NEW YORK // The Obama administration's attempt to prosecute Khalid Sheikh Mohammed, the self-confessed mastermind of the September 11 attacks, in a civilian court was left further complicated yesterday after a jury convicted another terrorism defendant on only one conspiracy charge but acquitted him of 280 other charges.
The conviction in a Manhattan court on Wednesday of Ahmed Khalfan Ghailani, the only person transferred from Guantanamo Bay, Cuba for trial in the United States, did little to move Barack Obama closer to fulfil his early presidential promise to close the prison complex and try more al Qa'eda suspects in civil courts.
But opponents of military commissions said Ghailani's trial proved it was possible to proceed in civilian courts even when defendants had suffered harsh interrogation techniques and years of detention at Guantanamo.
Ghailani, 36, was accused of conspiring in the 1998 al Qa'eda bombings of the US embassies in Kenya and Tanzania that killed 224 people.
After a four-week trial and four-and-a-half days of deliberations by the jury, Ghailani was cleared of 276 murder and attempted murder counts and four conspiracy charges.
He was found guilty of only one relatively minor charge of conspiracy to damage or destroy US property with explosives. He faces a minimum of 20 years in prison and prosecutors said they would seek life imprisonment when he is sentenced in January.
Even before the Ghailani verdict, senior administration officials were quoted in the US media as saying Mr Mohammed and other conspirators in the September 11 attacks would probably remain in military detention without trial for the foreseeable future.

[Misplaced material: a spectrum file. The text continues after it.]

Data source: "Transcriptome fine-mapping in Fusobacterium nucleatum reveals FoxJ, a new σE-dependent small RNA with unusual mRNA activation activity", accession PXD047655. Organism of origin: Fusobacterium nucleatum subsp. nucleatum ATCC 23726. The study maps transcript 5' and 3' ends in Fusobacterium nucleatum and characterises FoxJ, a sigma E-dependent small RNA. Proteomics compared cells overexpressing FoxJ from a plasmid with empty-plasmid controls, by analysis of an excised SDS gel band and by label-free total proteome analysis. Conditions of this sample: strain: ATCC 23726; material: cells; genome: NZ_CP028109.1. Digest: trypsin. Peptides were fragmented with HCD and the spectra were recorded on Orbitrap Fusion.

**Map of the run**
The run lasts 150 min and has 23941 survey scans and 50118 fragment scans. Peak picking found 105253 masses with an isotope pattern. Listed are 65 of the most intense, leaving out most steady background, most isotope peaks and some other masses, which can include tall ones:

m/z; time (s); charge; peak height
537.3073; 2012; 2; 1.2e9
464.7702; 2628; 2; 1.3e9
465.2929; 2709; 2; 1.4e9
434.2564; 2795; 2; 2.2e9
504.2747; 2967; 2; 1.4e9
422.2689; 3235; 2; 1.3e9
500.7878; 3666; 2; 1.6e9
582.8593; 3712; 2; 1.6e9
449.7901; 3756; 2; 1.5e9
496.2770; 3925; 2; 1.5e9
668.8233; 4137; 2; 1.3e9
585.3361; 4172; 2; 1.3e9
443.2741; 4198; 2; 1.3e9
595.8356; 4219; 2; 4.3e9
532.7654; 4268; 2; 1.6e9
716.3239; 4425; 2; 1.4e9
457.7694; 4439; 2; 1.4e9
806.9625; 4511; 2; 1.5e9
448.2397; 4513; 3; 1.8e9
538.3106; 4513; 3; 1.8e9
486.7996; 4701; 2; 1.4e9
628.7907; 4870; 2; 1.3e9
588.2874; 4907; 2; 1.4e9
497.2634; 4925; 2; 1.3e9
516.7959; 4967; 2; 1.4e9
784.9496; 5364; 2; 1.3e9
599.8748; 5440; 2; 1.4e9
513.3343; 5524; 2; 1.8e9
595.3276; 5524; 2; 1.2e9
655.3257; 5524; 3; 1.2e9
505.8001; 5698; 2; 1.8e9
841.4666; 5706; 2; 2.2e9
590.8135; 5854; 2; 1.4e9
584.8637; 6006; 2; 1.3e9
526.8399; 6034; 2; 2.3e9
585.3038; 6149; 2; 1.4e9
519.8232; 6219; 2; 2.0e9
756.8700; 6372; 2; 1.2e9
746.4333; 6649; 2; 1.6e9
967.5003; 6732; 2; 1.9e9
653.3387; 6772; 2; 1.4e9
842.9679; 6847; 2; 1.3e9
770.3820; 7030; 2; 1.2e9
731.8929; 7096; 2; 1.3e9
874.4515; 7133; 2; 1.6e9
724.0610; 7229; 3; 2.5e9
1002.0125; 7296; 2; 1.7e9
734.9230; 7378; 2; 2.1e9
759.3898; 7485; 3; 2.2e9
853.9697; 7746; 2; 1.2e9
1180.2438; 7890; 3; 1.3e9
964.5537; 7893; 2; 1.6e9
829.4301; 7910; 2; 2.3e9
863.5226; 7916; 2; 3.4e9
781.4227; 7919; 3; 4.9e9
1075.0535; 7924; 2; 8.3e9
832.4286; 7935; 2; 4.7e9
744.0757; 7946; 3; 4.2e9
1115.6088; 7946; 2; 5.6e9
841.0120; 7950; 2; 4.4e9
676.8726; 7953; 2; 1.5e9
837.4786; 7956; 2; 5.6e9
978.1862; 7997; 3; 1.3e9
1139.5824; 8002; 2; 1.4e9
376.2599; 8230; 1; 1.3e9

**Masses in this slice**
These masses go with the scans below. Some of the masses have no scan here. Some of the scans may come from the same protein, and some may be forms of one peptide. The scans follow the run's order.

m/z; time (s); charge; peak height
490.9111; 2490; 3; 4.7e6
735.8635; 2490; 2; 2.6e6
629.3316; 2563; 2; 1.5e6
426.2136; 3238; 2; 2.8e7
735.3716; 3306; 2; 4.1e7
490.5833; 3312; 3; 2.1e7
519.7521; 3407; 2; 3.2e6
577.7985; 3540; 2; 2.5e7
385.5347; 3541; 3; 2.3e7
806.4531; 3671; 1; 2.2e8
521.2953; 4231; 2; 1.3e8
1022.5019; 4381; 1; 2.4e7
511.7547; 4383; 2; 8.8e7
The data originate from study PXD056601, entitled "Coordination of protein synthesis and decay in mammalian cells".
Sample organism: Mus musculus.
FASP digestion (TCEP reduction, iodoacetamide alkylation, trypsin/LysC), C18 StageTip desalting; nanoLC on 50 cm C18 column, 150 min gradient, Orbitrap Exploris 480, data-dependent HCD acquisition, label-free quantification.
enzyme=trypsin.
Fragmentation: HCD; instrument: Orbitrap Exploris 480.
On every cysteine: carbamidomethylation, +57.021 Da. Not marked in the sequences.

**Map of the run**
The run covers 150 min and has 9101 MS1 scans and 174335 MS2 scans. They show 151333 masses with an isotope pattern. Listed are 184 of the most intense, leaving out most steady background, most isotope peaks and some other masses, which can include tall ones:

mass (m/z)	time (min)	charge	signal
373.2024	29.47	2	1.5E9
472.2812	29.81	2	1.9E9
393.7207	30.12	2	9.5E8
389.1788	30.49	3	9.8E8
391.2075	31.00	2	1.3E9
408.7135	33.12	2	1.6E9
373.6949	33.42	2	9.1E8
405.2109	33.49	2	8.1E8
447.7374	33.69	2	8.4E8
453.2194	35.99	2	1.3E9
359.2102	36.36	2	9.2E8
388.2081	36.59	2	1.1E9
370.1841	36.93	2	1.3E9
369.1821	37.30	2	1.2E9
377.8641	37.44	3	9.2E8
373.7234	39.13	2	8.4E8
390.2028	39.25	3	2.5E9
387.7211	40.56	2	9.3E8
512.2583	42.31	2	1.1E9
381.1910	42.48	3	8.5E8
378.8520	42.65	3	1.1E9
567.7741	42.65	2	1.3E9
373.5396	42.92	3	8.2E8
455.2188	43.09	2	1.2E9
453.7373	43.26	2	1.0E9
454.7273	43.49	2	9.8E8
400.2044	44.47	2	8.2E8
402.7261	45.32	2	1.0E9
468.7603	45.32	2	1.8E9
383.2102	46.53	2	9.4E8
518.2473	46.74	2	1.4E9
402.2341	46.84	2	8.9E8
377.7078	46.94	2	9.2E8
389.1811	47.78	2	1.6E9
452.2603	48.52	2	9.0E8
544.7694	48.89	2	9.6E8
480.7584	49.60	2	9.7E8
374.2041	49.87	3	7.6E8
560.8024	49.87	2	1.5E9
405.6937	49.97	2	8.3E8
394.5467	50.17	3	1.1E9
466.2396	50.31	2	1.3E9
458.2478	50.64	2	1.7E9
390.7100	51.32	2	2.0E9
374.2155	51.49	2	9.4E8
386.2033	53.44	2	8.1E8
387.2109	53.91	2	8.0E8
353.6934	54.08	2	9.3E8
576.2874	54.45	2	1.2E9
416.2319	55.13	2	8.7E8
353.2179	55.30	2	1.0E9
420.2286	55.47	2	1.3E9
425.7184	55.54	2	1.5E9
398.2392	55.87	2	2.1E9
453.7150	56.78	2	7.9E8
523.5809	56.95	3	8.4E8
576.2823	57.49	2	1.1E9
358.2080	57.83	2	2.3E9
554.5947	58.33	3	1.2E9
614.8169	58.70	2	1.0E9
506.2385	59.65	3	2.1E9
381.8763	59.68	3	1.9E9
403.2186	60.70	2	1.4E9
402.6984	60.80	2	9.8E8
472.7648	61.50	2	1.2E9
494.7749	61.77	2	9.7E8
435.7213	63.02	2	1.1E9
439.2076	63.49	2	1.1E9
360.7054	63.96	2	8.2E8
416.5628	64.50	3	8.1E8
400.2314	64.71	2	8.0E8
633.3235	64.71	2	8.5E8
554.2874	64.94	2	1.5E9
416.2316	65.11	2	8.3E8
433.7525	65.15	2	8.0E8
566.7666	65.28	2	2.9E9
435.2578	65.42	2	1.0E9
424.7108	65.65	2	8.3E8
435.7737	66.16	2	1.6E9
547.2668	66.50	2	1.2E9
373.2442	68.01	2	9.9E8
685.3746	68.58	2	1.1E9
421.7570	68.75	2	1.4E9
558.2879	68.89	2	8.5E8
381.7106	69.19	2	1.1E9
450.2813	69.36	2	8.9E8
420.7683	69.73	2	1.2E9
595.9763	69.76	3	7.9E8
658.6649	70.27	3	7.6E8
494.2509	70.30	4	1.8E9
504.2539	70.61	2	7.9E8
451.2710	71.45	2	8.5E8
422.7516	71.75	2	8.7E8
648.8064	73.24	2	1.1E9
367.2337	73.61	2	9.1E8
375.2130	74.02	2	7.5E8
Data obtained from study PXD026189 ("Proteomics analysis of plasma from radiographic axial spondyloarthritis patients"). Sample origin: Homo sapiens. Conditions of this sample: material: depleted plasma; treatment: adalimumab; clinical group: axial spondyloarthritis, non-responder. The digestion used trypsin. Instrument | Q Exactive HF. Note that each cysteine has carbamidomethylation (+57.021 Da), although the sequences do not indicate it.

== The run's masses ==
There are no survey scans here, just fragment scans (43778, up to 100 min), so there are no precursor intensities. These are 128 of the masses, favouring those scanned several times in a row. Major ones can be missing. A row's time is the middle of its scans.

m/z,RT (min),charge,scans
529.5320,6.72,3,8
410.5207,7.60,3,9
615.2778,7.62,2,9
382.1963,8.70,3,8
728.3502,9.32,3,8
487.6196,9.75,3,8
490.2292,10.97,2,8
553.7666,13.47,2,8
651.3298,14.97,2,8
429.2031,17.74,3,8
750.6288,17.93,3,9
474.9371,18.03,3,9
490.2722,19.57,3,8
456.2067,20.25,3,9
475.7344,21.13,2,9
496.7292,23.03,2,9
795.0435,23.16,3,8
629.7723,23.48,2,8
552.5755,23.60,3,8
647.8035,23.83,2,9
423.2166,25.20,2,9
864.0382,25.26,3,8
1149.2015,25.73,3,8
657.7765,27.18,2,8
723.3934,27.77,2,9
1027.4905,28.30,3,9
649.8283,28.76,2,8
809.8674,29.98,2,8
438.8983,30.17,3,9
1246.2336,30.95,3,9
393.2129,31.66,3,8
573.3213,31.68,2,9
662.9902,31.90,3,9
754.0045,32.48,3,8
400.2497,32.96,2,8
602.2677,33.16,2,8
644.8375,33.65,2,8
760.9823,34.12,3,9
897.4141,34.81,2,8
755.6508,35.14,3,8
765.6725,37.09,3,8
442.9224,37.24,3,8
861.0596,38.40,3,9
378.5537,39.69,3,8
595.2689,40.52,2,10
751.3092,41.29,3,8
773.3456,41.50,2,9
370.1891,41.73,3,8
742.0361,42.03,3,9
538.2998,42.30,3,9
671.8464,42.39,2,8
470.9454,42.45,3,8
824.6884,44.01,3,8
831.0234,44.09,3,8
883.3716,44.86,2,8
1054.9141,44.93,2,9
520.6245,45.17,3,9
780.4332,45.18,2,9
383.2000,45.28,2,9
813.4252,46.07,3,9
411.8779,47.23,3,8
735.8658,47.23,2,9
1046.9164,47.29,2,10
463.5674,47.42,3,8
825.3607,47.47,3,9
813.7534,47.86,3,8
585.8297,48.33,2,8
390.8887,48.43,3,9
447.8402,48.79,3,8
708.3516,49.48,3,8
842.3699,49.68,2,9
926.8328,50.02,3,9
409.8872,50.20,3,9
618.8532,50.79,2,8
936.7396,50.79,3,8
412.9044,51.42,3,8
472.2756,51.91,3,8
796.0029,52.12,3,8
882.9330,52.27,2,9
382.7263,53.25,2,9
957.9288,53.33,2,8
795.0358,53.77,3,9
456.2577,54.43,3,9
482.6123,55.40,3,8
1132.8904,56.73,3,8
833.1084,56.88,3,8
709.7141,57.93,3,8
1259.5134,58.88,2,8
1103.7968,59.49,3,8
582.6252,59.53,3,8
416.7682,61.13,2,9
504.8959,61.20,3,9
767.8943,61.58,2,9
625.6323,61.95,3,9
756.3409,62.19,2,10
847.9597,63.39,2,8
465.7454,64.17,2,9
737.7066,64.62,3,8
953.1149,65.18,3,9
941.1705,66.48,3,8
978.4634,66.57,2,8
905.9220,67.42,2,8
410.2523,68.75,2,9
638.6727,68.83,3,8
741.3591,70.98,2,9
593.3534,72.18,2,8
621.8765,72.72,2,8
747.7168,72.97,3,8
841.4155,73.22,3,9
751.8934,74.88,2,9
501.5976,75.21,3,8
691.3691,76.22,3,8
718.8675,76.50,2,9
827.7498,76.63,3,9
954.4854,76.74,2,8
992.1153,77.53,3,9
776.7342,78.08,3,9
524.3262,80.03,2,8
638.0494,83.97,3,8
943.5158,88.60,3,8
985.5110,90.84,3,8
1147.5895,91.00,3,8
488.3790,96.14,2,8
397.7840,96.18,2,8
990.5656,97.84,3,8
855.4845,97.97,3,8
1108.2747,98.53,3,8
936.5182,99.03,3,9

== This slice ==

Just more than a year ago, Eric Holder, US attorney general, announced Mr Mohammed would face a federal trial in lower Manhattan near the site where the World Trade Center stood. But a public outcry raising fears over security concerns and costs forced the administration to put those plans on hold.
Republican gains in congressional elections this month have placed even tougher obstacles before Mr Obama's Democratic agenda.
Michael Bloomberg, the Republican New York City mayor, had initially supported trying Mr Mohammed in his city but has since changed his mind. Mr Bloomberg has said disruption to neighbourhoods and high security costs are major concerns.
"In other words, we've always said we could safely host a trial, but have also said would rather not," Stu Loeser, the mayor's spokesman, said yesterday.
After the Ghailani verdict, civil rights groups continued to press their case against military commissions, which were first touted under the former president George W Bush to allow more flexibility on the admission of evidence stemming from harsh interrogation.
"The jury heard the evidence and delivered a verdict that, unlike military commission trials, we can trust," said Hina Shamsi, the director of the National Security Project and the American Civil Liberties Union, in a statement on Wednesday. "We should be proud of a system that isn't set up to simply rubber stamp the government's case no matter how little reliable evidence there may be."
But Peter King, the Republican representative likely to chair the homeland security committee in January, insisted all terrorism suspects should be tried in military tribunals. "This a tragic wake-up call to the Obama administration to immediately abandon its ill-advised plan to try Guantanamo terrorists, like the admitted 9/11 mastermind Khalid Sheikh Mohammed, in federal civilian courts," he said. "We must treat them as wartime enemies and try them in military commissions at Guantanamo."
Ghailani, like Mr Mohammed, was subjected to harsh interrogation and detention in secret CIA prisons, as well as Guantanamo. Ghailani fled to Pakistan the day before the embassy bombings and spent time in Afghanistan as a cook and bodyguard for the al Qa'eda leader Osama bin Laden.